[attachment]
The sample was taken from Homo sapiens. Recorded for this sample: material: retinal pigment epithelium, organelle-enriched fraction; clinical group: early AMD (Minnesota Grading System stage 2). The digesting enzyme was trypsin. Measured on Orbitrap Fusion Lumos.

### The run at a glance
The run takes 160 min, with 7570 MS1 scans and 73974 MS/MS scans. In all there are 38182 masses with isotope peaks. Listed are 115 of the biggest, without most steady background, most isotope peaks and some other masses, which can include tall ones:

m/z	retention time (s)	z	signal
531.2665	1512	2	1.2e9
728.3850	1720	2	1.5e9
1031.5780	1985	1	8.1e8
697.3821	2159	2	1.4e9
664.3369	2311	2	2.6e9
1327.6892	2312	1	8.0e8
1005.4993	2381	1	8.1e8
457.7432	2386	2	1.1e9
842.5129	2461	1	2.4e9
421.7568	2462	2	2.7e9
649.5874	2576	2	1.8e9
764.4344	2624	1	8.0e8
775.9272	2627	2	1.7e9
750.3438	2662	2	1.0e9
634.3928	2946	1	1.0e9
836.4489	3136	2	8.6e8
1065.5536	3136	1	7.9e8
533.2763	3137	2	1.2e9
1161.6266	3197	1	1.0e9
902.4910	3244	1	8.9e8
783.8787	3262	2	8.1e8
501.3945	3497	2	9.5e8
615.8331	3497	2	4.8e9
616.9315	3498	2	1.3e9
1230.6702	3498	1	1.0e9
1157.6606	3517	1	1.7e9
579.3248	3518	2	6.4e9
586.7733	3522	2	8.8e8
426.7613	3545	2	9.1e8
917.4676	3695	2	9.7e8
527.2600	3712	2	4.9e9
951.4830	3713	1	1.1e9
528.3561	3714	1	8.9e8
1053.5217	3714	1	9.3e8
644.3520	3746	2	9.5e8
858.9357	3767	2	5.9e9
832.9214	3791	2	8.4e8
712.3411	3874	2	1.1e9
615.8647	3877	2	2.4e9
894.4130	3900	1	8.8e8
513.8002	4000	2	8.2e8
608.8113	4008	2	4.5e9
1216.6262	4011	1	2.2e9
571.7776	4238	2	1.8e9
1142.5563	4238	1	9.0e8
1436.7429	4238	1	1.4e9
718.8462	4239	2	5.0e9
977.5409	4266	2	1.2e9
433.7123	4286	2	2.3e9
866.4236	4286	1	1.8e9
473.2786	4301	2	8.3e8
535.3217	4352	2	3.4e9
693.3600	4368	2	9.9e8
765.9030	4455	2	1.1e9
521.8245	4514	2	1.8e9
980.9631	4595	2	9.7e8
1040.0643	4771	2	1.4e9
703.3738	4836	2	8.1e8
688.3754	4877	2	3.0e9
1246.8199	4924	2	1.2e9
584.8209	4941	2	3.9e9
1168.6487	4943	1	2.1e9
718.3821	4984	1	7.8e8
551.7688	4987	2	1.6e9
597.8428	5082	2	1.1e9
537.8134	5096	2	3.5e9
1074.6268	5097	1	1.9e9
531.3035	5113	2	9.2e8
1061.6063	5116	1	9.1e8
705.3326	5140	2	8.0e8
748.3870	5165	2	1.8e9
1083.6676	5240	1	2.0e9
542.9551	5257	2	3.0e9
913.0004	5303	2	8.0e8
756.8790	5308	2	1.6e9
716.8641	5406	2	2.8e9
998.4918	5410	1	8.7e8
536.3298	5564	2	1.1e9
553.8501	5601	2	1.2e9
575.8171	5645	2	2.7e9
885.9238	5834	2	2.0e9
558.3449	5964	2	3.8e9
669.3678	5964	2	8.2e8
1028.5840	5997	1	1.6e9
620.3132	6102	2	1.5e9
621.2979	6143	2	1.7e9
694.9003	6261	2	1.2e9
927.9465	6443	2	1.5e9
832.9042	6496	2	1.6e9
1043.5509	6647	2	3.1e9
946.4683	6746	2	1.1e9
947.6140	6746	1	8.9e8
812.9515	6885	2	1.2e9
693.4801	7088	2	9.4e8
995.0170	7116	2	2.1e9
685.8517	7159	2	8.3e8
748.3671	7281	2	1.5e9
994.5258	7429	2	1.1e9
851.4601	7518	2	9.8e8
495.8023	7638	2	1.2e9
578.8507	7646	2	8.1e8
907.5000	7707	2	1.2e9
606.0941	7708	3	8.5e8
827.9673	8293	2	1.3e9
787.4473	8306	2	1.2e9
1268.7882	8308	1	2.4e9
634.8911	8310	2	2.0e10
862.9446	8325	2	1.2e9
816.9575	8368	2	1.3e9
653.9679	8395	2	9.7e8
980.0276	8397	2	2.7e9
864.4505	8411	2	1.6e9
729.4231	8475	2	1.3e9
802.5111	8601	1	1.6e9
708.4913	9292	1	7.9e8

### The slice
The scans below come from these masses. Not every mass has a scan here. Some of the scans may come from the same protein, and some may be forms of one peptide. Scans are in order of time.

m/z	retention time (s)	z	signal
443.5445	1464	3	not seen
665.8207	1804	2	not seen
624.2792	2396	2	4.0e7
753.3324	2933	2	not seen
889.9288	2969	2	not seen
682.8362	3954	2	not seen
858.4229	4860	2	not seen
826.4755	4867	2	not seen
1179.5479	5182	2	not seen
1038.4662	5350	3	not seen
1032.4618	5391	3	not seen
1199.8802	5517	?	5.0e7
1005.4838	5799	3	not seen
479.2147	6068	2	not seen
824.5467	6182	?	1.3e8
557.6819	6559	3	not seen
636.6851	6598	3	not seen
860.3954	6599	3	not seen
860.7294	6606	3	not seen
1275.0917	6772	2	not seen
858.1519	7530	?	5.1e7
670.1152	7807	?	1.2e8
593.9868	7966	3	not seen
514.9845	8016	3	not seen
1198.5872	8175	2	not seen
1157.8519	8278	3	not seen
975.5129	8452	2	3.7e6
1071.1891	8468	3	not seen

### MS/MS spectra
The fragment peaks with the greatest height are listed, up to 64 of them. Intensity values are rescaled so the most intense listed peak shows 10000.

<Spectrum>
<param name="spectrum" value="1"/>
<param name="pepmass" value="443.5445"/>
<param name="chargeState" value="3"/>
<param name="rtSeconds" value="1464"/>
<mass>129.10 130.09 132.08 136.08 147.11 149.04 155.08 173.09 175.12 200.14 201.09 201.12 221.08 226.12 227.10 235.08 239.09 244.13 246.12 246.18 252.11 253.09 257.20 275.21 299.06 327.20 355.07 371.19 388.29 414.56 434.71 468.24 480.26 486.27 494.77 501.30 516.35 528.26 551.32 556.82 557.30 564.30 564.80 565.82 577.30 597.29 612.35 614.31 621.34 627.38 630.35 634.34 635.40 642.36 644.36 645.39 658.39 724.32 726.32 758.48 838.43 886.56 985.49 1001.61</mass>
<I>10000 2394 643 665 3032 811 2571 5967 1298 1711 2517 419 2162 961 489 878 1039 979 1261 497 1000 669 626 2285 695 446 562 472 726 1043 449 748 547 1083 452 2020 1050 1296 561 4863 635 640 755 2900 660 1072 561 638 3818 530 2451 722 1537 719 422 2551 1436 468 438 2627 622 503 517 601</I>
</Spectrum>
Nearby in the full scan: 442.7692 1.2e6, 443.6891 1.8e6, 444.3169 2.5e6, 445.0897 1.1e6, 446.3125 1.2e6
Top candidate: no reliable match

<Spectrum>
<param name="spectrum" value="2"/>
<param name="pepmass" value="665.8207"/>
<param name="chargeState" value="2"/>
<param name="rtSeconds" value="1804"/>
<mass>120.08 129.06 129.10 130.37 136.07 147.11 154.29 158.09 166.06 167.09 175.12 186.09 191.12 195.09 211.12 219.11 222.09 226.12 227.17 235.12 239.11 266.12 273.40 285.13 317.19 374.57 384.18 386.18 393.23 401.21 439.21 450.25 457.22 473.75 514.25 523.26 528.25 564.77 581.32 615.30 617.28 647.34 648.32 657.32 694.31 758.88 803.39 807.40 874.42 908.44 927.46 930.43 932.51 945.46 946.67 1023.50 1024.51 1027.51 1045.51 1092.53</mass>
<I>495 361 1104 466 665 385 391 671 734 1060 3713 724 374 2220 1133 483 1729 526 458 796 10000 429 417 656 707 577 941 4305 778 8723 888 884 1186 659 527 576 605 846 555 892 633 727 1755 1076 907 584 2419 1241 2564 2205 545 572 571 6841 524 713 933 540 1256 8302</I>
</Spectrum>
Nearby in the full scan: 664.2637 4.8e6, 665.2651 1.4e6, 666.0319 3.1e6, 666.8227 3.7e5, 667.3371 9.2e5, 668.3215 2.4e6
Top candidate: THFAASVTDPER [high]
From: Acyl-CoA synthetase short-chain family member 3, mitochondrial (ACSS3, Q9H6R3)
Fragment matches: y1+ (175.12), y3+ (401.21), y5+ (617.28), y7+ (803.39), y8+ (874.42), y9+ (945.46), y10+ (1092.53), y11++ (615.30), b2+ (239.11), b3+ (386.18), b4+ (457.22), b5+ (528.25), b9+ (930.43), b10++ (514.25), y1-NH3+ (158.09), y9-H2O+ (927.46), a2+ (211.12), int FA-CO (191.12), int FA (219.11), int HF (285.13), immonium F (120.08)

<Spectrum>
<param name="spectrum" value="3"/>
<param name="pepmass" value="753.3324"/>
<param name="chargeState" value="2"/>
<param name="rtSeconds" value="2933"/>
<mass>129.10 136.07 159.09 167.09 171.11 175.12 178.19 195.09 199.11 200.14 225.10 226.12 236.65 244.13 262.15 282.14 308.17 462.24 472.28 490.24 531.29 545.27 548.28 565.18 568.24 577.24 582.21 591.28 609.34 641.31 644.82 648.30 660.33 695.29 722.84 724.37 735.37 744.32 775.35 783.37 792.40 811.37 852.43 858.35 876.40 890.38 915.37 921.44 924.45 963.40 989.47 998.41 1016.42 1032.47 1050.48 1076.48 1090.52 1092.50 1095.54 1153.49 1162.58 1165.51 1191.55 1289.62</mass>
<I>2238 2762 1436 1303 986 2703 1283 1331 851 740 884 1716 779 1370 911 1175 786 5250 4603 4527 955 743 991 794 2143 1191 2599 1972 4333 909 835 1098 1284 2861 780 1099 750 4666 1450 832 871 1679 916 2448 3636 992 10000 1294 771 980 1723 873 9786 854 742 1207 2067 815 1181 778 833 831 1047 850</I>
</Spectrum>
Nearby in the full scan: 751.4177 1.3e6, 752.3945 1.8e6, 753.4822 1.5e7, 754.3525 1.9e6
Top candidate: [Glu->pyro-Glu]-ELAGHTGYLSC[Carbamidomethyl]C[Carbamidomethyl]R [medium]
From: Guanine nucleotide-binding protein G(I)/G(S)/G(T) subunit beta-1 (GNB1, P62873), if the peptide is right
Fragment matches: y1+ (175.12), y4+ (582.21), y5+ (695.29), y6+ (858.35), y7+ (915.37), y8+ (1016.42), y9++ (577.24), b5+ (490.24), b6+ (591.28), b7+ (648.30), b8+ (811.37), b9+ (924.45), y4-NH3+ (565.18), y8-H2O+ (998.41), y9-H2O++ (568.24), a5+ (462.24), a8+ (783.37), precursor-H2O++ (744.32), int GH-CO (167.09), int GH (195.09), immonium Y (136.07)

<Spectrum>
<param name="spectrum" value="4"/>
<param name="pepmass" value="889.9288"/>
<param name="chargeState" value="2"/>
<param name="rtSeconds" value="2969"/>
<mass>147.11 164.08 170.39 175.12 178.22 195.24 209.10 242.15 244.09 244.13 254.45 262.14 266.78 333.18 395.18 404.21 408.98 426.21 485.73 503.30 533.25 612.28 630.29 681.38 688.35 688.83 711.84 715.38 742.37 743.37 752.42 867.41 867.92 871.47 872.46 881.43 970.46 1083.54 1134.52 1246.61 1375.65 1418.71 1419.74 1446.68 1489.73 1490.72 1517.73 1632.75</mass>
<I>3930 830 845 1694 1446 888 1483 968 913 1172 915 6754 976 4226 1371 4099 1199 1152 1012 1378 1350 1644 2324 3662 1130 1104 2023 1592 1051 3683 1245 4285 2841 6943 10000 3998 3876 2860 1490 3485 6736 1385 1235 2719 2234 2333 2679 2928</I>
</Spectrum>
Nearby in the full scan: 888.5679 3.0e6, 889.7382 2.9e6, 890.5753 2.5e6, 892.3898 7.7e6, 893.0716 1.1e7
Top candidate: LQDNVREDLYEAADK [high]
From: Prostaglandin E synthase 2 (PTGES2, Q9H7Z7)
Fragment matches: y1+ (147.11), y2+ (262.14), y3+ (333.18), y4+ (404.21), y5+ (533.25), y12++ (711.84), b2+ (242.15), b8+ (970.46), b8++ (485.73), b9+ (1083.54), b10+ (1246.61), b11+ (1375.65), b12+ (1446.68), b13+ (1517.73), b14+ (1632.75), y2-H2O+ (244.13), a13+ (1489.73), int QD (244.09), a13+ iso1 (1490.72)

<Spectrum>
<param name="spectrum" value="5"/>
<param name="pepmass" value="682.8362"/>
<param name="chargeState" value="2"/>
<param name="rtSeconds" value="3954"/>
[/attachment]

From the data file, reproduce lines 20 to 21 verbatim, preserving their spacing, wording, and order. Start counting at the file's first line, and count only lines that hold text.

836.4489	3136	2	8.6e8
1065.5536	3136	1	7.9e8